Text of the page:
Late 2011, coming off the thrill of a fresh round of funding for our startup, we had made an offer to an engineer. After months enduring the drudgeries of searching, interviewing, reference checking reputation after reputation, making an offer, and finally negotiating with the right candidate, we were finally finished. We had an offer letter signed — we finally found the the one. The day before their start date, tragedy struck.
“I’m sorry I haven’t gotten back to you until now. My family and I are going through a tragedy right now. My father was killed by a drunk driver while working early Friday morning. The funeral is tomorrow morning.”
What can you do in a situation like this? Just your best — We promptly responded with a sympathetic note, moved back his start date, offered to come to the funeral, and told the new hire we’d follow up in a couple weeks about his start date.
After weeks of waiting, I followed up with a call that I’d been vigorously mentally positioning for. Strike the right balance between empathy and the need to move our business forward. 3 rings, no answer. I left a voicemail.
More emails. Another phone call. No answer. Pure Radio Silence.
Another week or two passed, I began to wonder what was up. This isn’t a scenario you’re prepared for in business school. There is no flowchart in the Lean Startup playbook for this. It’s time to get street smart. I asked one of my female friends to add the candidate on facebook and do some recon. While he’d been ignoring my emails for weeks, he accepted the invite within 15 minutes! Turned out he’d been out partying, going to concerts, writing upbeat music, and gloating about his new work laptop. No signs of recent patriarchal demise.
What a fucking slap in the face. I was furious. How could this candidate so callously invoke his fathers demise? How did we not see a red flag when we checked his reputation? If his end-game was to passive-aggressively decline our offer, he succeeded brilliantly . And wasted a metric fuck-ton of our time in the meantime. Are people in the business world really this deceitful? I’d expect something like this if I had come to NYC to work on wall-street, but in Tech? Wouldn’t it give him more piece-of-mind just to tell us he accepted a counter-offer from his current company? It sure would have saved us months of delayed recruitment efforts.
Oh, and thank goodness we did not hire this psychopath. Talk about a culture net-negative! We really dodged a bullet here.
I ended up firing off a note saying we were no longer able to keep our business in a holding pattern and were rescinding his offer. But the series of events that unfolded have stuck in my mind. Are people capable of such callous deceit? Does this guy care about his reputation *at all*?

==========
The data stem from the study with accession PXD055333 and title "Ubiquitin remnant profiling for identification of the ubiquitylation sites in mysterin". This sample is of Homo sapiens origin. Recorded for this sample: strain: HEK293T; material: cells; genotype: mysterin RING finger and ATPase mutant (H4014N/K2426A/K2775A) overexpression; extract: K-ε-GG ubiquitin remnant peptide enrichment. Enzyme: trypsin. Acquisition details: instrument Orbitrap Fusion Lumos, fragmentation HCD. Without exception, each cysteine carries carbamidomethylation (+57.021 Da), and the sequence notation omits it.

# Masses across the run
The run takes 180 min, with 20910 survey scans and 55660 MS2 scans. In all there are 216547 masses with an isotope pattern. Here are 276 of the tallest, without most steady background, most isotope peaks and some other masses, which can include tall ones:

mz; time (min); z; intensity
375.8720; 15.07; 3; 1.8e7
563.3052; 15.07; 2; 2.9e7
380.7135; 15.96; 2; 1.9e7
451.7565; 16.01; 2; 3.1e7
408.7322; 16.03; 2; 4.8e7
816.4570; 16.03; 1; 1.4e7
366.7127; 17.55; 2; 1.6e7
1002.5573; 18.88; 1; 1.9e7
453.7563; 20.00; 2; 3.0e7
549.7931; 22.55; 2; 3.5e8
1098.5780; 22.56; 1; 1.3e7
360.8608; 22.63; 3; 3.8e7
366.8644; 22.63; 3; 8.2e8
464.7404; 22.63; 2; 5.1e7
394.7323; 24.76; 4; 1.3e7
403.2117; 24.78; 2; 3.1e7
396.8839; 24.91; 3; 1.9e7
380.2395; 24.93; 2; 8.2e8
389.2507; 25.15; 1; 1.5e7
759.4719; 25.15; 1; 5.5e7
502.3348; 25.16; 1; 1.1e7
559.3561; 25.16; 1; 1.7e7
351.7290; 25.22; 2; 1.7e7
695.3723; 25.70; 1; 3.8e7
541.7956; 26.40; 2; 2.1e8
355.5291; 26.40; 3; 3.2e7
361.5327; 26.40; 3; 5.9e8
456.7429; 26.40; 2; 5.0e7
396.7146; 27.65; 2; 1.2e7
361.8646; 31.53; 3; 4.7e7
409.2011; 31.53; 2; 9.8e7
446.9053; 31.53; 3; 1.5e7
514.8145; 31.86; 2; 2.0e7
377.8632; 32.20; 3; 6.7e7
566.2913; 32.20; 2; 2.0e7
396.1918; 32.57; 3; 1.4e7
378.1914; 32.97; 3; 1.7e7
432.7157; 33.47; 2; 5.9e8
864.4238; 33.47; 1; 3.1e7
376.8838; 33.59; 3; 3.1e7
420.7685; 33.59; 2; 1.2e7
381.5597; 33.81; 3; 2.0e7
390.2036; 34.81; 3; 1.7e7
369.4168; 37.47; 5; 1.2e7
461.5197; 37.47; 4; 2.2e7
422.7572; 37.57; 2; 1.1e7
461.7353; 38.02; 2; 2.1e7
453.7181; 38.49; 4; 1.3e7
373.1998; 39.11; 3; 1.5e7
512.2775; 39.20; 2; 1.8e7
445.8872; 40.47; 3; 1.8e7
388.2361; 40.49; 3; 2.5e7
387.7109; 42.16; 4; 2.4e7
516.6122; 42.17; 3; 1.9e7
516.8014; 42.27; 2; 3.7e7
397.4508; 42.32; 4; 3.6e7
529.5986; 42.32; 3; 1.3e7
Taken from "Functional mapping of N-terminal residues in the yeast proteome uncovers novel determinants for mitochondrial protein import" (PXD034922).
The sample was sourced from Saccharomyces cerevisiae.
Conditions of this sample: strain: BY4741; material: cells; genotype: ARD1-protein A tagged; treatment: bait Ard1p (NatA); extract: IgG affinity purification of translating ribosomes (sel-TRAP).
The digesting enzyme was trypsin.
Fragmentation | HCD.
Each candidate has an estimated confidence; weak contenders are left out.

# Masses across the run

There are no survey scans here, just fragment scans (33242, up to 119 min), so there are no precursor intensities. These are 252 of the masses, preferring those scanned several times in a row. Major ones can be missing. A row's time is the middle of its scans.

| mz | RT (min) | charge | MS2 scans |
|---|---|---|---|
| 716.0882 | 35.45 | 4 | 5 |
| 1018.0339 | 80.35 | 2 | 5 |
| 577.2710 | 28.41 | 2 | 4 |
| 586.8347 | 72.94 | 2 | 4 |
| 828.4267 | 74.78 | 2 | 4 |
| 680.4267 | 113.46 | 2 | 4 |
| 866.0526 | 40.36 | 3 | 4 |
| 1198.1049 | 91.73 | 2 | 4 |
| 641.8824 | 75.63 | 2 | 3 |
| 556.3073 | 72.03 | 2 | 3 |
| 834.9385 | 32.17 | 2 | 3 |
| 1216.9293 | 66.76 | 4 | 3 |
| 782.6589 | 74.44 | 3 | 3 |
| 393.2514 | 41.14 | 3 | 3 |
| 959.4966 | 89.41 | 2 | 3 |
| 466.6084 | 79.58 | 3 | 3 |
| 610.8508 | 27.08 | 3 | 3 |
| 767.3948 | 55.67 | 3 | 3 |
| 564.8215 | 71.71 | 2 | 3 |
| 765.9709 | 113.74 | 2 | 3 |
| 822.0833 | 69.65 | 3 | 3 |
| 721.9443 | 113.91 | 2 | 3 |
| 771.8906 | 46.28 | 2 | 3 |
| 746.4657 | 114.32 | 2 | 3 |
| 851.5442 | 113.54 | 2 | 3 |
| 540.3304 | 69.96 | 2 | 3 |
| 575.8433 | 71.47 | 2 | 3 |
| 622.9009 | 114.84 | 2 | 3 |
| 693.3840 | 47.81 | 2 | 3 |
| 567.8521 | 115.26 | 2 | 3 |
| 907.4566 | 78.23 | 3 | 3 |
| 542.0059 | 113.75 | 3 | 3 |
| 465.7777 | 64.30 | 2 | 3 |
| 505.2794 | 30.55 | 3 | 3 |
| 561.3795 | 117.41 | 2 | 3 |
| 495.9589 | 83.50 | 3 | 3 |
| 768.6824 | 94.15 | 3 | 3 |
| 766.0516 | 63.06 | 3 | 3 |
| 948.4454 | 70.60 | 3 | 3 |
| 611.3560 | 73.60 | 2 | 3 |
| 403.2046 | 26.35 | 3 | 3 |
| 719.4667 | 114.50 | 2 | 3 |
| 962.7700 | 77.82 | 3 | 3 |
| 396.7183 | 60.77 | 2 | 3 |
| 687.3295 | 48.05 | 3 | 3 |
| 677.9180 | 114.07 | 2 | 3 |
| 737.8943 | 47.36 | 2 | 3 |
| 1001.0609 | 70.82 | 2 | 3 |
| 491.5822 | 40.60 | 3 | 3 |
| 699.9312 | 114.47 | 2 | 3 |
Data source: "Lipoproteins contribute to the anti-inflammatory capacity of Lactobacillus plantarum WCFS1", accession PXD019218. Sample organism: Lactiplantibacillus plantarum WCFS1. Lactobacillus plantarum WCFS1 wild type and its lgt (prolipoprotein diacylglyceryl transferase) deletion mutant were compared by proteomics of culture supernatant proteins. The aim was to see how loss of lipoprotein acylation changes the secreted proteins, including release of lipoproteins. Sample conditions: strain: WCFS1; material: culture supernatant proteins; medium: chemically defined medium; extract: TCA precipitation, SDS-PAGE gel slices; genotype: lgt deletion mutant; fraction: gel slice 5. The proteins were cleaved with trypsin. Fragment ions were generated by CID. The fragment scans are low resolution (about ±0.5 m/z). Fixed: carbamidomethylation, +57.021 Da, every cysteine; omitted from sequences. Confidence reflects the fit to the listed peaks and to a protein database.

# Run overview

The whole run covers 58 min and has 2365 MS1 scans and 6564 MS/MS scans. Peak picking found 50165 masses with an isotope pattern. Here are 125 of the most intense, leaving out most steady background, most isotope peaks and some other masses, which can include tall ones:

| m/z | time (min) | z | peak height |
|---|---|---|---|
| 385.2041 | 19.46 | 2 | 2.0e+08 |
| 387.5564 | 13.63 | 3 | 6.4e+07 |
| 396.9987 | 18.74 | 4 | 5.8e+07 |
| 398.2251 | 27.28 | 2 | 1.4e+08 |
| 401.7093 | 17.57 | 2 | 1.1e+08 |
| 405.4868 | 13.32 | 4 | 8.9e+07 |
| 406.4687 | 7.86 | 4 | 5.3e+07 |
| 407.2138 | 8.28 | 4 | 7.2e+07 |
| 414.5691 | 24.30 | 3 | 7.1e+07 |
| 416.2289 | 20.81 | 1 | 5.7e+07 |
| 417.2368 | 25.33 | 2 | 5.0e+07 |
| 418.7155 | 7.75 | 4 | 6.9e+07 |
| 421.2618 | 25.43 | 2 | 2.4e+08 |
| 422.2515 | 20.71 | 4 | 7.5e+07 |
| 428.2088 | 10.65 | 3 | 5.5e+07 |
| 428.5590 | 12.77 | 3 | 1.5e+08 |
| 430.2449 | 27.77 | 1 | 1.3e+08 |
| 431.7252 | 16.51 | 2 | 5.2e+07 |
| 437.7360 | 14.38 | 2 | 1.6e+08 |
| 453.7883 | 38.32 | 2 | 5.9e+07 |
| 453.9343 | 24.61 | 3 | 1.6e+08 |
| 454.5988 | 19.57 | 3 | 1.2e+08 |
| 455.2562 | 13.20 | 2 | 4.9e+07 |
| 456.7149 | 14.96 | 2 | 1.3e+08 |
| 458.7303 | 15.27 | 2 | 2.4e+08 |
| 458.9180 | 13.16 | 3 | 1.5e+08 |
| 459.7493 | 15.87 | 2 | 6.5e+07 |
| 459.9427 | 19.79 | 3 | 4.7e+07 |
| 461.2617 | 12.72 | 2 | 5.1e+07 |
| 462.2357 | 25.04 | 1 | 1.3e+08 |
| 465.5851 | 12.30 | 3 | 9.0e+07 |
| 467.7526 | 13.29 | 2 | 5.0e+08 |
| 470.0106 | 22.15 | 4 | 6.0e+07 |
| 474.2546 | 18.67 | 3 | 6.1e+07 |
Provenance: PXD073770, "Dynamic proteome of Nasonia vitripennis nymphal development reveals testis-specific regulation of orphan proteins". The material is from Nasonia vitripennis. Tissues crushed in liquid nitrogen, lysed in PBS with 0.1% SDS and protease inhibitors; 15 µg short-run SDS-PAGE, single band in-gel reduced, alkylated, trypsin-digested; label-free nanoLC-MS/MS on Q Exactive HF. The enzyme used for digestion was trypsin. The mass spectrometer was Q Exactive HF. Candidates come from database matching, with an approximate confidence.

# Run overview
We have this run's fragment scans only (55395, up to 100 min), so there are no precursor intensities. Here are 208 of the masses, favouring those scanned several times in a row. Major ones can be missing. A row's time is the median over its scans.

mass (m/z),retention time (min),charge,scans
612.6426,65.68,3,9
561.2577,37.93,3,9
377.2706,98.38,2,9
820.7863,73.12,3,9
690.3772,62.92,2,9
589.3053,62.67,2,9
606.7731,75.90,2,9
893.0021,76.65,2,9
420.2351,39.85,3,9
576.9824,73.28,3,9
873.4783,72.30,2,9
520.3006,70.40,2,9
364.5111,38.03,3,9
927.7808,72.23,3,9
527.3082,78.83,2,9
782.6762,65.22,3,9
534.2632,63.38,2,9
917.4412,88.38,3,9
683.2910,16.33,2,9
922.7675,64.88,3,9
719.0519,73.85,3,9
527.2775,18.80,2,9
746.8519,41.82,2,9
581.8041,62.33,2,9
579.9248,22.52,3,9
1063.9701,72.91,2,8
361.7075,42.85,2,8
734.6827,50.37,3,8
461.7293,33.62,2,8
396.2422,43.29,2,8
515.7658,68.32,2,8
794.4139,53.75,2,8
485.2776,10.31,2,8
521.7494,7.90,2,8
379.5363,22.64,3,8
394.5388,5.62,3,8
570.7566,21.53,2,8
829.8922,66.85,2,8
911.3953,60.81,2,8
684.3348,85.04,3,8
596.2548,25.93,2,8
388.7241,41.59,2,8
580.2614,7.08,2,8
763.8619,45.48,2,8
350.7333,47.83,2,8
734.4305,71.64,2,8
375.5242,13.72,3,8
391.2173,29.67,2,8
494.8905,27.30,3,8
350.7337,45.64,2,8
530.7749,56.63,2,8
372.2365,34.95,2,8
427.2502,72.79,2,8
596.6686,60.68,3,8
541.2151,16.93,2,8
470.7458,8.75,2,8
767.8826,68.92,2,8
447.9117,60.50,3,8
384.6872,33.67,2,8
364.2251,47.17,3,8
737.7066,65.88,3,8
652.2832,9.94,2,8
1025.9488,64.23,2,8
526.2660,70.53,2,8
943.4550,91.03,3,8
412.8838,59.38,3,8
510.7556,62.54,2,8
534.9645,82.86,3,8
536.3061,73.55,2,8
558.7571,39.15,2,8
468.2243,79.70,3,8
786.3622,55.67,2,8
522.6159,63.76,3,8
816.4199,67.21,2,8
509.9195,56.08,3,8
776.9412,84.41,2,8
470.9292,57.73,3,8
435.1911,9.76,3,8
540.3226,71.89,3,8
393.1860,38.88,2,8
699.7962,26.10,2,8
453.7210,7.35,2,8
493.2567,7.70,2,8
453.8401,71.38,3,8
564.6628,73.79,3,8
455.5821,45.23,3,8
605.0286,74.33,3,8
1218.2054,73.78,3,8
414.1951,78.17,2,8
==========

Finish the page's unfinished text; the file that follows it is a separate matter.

The more experience I gain in startups, the more I’m struck by how callously people some people act in business. Particularly when they can externalize the results of their promises. Sure, I’ve never had another scenario like the one above, but the smaller ones make a real difference. A sales guy over-promising. An engineer missing their deadline without an update. A last minute injection of a term into a deal I’m about to sign.
It’s a depressing fact of life, but self-centeredness and deceit are part of human nature. Somehow the short-term thinking that has punctuated Wall-street over the last decade has bled into our actions as the market in the internet age has rewired our brain to crave immediate gratification.
Turns out that too often people who promise something and follow through are the exception, not the norm. Reality dictates that you can only control your own actions and the people who you spend my time with, but if you organize your life such that credibility is sacrosanct it seems that you can avoid some of the suffering. The relationships I have that are held in the highest regard are the ones in which this is a central value.
It’s probably not worthwhile to speculate what life would look like if we all treated credibility as sacrosanct, but here are some things I have learned about the art of purposeful credibility in my own life.
- One must learn to say no to commitments.
- One is defined as much by what they do not do as what they do do.
- One must avoid situations in which one would be tempted to jeopardize one’s credibility.
- It takes some time, effort, and practice in life to know where that line is.
This post may come off as incredibility smug to many I have known personally, perhaps wronged, in younger days. I do not claim any particular holy clairvoyance or God-like self control. I am a flawed person who is learning to practice new things and looking to optimize the remainder of my life for optimal happiness. Perhaps I’m still young enough to be idealistically naive, but the part of me that believes in karma hopes that by practicing the art of purposeful credibility, I’d be both happier, less stressed, and more successful than the alternative.